McDonald’s Spicy Crispy Chicken Sandwich · Big Mac · Chicken Nuggets

McDonald’s Spicy Crispy Chicken Sandwich · Big Mac · Chicken Nuggets

McDonald’s is the largest fast-food restaurant in the world. It has more than 33,500 restaurants in 119 countries, over 80 percent of these are franchised – which means they are operated by businessmen who pay to use McDonald’s trade name, business format, and criteria for food preparation.

The first restaurant was opened near the University of Illinois in Chicago on May 15, 1955. The founders were Richard and Maurice (Mac) McDonald; the brothers had previously managed a drive-in theatre where hot dogs were served at car windows. In 1948 they bought a barbeque restaurant with a 24-hour coffee shop that became the company’s base for hamburger making. They decided to call their new firm McDonald’s Barbeque, but later found out this name was already taken, so they tried again – calling it “McDonald’s” after the owner of a barbeque restaurant in San Bernardino, California.

One man was responsible for making McDonald’s an international success. Ray Kroc opened his first franchise outlet in Des Plaines, Illinois in 1955, the year that the firm went public. He built up a separate company called Franchise Realty Corporation to buy new outlets and lease them back to McDonald’s (the chain later bought out this business). By 1965 there were 700 outlets; the number passed 1,000 in 1966; 3,500 by 1968; 6,000 by 1970; 14,000 by 1974; 23,500 by 1980; 31,200 by 1982; 41,000 by 1984; 50,000 by 1991; and finally more than 33,500 in 1999.

The first McDonald’s restaurant outside the United States opened in Richmond, British Columbia (Canada) on June 19th, 1968. The firm wanted to test whether there was a market for its products away from the U.S. before making any more overseas investments. By 1970 McDonald’s had 15 restaurants outside of America – all of them near army bases run by Americans abroad. It then decided to open branches near airports frequented by American tourists – one of these appeared at London Gatwick Airport in 1971 where it stayed until it closed in 1992 (the place is now occupied by Burger King).

In Japan McDonald’s offered tempura and teriyaki burgers to suit Japanese tastes – in Austria, it introduced its first non-hamburger item: baked apple strudel. In 1980 the firm stopped using beef fat to cook french fries and switched to vegetable oil; two years later an outlet opened in China; in 1983 outlets opened in Singapore, Taiwan, Malaysia, and Thailand; and in 1984 McDonald’s entered into a joint venture with Silvio Berlusconi (later Italian prime minister) to open restaurants throughout Italy (this business still belongs to McDonald’s).

In 1987 McDonald’s took over the well-known American films studio Orion Pictures for $600 million, but this proved a poor investment when films such as RoboCop 2 did not do so well at the box office. McDonald’s sold the studio in 1990 to an investor group led by Orion’s former owner and made a $250 million loss.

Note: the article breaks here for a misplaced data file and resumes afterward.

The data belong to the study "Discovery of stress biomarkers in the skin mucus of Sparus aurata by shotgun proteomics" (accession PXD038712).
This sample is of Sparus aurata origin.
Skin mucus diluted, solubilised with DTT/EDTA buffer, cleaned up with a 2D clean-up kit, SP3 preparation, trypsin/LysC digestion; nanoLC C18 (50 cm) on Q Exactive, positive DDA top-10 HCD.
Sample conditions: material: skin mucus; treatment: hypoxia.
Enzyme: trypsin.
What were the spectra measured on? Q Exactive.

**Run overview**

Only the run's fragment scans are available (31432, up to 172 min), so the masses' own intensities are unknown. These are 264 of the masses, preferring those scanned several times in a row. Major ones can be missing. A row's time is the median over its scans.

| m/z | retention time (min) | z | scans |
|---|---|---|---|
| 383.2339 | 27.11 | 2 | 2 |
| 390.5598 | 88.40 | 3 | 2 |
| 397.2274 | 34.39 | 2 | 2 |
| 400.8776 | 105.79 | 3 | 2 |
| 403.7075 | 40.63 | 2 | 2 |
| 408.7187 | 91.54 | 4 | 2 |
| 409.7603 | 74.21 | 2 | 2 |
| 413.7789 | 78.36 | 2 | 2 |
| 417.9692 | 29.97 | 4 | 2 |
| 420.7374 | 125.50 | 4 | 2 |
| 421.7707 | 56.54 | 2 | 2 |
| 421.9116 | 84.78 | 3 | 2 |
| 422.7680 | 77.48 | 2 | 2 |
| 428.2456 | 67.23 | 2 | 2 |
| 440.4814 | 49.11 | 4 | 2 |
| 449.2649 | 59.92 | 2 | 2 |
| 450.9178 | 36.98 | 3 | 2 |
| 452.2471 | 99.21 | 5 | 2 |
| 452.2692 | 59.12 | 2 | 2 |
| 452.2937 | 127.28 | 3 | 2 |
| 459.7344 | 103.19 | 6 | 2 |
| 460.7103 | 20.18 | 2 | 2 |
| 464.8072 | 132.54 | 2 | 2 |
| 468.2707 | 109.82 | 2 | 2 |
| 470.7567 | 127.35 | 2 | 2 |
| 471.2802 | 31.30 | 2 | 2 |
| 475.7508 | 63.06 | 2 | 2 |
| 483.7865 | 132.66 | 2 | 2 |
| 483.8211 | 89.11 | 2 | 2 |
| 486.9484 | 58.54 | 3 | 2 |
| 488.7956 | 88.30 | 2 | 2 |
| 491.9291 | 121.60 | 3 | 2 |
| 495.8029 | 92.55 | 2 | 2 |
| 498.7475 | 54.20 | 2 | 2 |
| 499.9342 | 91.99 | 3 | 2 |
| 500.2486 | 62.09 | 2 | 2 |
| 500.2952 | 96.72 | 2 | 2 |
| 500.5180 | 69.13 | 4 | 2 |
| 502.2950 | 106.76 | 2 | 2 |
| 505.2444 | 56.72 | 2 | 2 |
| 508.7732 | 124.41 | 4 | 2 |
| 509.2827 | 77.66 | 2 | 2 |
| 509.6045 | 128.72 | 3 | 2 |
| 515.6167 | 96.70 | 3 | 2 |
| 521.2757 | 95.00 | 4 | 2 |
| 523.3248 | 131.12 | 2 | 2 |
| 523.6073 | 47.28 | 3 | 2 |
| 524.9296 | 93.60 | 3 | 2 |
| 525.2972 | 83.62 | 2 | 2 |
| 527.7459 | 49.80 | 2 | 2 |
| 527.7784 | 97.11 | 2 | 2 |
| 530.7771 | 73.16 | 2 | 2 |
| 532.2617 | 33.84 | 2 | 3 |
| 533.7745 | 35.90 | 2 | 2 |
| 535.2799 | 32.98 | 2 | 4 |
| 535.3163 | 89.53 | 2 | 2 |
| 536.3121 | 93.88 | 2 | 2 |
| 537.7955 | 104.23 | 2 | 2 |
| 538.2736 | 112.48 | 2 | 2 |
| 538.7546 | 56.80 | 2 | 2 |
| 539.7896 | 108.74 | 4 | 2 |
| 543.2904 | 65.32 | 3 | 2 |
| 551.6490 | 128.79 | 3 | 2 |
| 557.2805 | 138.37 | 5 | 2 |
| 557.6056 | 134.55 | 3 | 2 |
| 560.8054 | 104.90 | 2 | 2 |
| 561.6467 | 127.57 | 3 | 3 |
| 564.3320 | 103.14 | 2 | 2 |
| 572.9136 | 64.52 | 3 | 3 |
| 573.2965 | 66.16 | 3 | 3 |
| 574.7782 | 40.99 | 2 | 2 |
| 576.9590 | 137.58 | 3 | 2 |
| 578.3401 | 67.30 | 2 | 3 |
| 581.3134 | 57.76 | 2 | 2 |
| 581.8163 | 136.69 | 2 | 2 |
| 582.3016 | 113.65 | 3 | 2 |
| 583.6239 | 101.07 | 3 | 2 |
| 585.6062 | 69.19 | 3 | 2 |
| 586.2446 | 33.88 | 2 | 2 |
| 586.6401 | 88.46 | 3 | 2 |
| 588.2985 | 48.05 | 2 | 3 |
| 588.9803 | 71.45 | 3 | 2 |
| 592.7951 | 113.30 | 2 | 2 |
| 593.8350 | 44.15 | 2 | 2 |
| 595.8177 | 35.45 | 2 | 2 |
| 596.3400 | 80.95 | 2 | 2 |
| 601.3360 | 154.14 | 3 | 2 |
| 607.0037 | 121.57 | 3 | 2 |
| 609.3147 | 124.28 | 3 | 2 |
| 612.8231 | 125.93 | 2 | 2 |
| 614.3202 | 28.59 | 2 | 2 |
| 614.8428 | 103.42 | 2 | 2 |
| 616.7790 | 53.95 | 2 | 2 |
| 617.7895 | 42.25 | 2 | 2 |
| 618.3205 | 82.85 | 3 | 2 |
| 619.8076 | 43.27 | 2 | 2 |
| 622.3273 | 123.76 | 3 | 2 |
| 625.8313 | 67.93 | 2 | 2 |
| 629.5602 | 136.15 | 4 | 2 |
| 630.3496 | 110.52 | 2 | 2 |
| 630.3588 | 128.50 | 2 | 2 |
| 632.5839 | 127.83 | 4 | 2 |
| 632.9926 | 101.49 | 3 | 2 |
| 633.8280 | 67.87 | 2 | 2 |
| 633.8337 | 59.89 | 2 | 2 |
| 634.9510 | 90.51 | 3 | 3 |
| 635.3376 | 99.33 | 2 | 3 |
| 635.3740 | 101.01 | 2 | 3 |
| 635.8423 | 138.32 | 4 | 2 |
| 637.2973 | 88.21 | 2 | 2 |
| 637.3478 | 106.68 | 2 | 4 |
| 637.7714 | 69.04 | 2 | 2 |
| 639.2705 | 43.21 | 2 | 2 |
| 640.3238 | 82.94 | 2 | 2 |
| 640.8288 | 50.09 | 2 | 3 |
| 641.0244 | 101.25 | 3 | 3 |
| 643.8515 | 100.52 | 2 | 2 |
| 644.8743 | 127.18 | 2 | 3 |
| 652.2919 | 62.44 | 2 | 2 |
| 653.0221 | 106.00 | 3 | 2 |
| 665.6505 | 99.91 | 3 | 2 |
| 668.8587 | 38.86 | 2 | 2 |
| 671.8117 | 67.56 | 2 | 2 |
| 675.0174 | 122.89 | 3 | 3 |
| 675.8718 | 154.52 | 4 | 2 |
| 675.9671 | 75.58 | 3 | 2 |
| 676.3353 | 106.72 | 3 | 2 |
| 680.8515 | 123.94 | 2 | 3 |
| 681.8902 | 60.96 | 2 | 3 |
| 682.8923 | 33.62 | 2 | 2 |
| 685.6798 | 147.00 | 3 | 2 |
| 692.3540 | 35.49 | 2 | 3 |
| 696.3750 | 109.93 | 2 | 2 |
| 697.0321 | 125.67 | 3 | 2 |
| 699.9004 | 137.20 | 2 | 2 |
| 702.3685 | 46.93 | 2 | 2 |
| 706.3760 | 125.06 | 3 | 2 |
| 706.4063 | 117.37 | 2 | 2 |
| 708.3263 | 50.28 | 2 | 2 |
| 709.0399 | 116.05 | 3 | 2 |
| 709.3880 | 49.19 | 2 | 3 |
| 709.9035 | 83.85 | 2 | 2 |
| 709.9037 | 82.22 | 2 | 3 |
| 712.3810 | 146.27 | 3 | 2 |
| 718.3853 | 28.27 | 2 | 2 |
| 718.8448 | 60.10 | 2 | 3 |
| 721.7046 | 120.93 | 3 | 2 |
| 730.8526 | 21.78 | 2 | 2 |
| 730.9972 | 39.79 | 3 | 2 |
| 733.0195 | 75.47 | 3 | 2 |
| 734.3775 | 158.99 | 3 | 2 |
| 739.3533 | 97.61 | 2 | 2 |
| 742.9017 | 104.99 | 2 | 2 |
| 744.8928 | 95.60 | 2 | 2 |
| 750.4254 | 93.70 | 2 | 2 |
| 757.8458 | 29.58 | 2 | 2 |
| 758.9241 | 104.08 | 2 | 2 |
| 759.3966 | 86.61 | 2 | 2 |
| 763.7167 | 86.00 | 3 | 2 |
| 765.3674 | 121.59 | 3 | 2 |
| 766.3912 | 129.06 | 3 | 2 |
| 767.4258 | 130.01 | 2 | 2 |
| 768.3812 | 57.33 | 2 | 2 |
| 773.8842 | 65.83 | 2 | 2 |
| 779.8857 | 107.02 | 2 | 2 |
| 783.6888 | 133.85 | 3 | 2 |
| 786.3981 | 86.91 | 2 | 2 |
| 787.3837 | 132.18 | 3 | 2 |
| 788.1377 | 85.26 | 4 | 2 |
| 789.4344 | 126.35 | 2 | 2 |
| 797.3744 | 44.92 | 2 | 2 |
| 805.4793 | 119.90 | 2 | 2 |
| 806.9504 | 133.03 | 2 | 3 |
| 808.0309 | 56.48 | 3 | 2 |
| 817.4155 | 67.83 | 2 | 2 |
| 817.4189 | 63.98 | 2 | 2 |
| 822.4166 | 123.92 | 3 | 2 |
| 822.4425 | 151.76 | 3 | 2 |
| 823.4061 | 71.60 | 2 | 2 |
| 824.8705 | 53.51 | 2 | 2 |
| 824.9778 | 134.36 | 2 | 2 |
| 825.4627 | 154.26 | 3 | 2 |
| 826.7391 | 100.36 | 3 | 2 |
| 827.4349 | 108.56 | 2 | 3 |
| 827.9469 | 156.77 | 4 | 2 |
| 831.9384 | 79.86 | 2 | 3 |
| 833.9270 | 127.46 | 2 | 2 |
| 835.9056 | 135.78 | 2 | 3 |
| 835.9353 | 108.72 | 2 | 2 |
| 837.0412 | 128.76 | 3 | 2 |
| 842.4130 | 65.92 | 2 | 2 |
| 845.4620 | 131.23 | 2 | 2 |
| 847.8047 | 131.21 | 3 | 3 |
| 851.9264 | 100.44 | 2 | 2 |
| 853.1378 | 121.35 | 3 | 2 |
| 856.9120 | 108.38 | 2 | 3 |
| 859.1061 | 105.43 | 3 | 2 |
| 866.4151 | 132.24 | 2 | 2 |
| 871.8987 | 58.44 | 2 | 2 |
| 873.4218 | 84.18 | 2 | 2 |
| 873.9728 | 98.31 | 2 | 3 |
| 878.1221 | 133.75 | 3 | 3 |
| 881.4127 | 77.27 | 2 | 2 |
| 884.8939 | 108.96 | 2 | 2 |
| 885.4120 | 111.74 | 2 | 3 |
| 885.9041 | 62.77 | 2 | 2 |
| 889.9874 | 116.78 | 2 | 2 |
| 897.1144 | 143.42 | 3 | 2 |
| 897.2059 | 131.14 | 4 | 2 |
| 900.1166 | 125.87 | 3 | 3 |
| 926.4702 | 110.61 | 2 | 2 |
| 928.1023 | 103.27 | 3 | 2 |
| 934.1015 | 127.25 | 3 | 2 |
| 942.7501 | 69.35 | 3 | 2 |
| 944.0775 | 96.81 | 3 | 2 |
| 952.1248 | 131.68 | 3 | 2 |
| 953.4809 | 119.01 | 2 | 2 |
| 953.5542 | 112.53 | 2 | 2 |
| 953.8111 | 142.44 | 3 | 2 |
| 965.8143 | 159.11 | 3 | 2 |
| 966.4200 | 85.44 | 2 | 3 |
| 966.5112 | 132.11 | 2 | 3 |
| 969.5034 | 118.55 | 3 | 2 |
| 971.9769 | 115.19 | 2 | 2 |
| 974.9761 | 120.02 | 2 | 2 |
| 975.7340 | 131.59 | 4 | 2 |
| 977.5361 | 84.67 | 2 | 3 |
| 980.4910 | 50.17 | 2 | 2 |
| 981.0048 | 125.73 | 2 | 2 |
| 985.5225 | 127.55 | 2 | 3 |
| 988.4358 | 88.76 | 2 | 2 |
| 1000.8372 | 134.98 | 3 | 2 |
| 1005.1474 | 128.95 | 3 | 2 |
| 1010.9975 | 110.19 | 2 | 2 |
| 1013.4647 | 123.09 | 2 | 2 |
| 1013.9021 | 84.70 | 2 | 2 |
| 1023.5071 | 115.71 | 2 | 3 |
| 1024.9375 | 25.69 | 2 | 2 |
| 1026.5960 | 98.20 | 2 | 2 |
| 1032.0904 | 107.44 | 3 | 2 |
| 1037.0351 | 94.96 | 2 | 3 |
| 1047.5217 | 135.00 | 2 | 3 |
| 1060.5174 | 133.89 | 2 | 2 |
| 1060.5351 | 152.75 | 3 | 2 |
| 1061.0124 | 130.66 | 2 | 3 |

1984 was also the year in which three workers in a McDonald’s restaurant in London were awarded almost $120,000 in damages because they had been forced to work overtime without being paid extra. The case led to boycotts of the restaurants by trade unions and other groups throughout Europe and America – this was followed by libel cases brought against these groups when their leaflets said that McDonald’s was “a cruel and exploitative employer”. The boycott ended in 1991 after the company introduced measures such as offering staff more flexible working hours, increasing pay rates, and allowing staff to join unions.

In 1989 there were 91,000 outlets; then 127,000 in 1994; 138,000 by 1996 (when the firm made its first stock market flotation); 191,000 by 1997; and 276,500 by 2002.

Citations: Richard M. Hollingsworth (Richard M.), “The hamburger – an American story”, The History Press Ltd (2008), ISBN 978-0-7524-6040-5 Paul Dickson (Paul D.), “The starburst effect: the McDonald’s business phenomenon”, Prager Publishers (1984)

  • Copyright 2003 Reed Business Information Ltd
  • Title: The Hamburger – An American Story
  • Author(s): Richard M. Hollingsworth
  • Publication details: Stroud: Sutton Publishing Limited, 2008
  • ISBN: 9780750955294
  • Subjects: Business enterprises – Management.
  • Restaurants – United States – Management.
  • Restaurants – Food supply – United States.
  • Food industry and trade – History.

Companies indexing: Now It’s My Turn: A Book For Your Reading Pleasure (Now It’s My Turn Isbn 978-0-7524-6562-6) (Now It’s My Turn Isbn 978-0-7524-6562-6) (Mixed media product) Editions: Now It’s My Turn: A Book For Your Reading Pleasure (Hardback (US)) Now It’s My Turn: A Book For Your Reading Pleasure (Paperback) Now It’s My Turn: A Book For Your Reading Pleasure (eBook) Now It’s My Turn: A Book For Your Reading Pleasure (Enhanced eBook)

Subjects: Social Science / Women ‘ s Studies

Referencing These sources are provided to help the reader find original copies of articles or research papers. They should not be assumed to be authoritative works, nor should they be used as a substitute for finding and consulting originals held by a library or archive.” ASAE”.”ASAE” “ASAE”. “ASIA”. Citations: ASAE – American Society of Agricultural Engineers; One New Plaza; New York, NY 10016 USA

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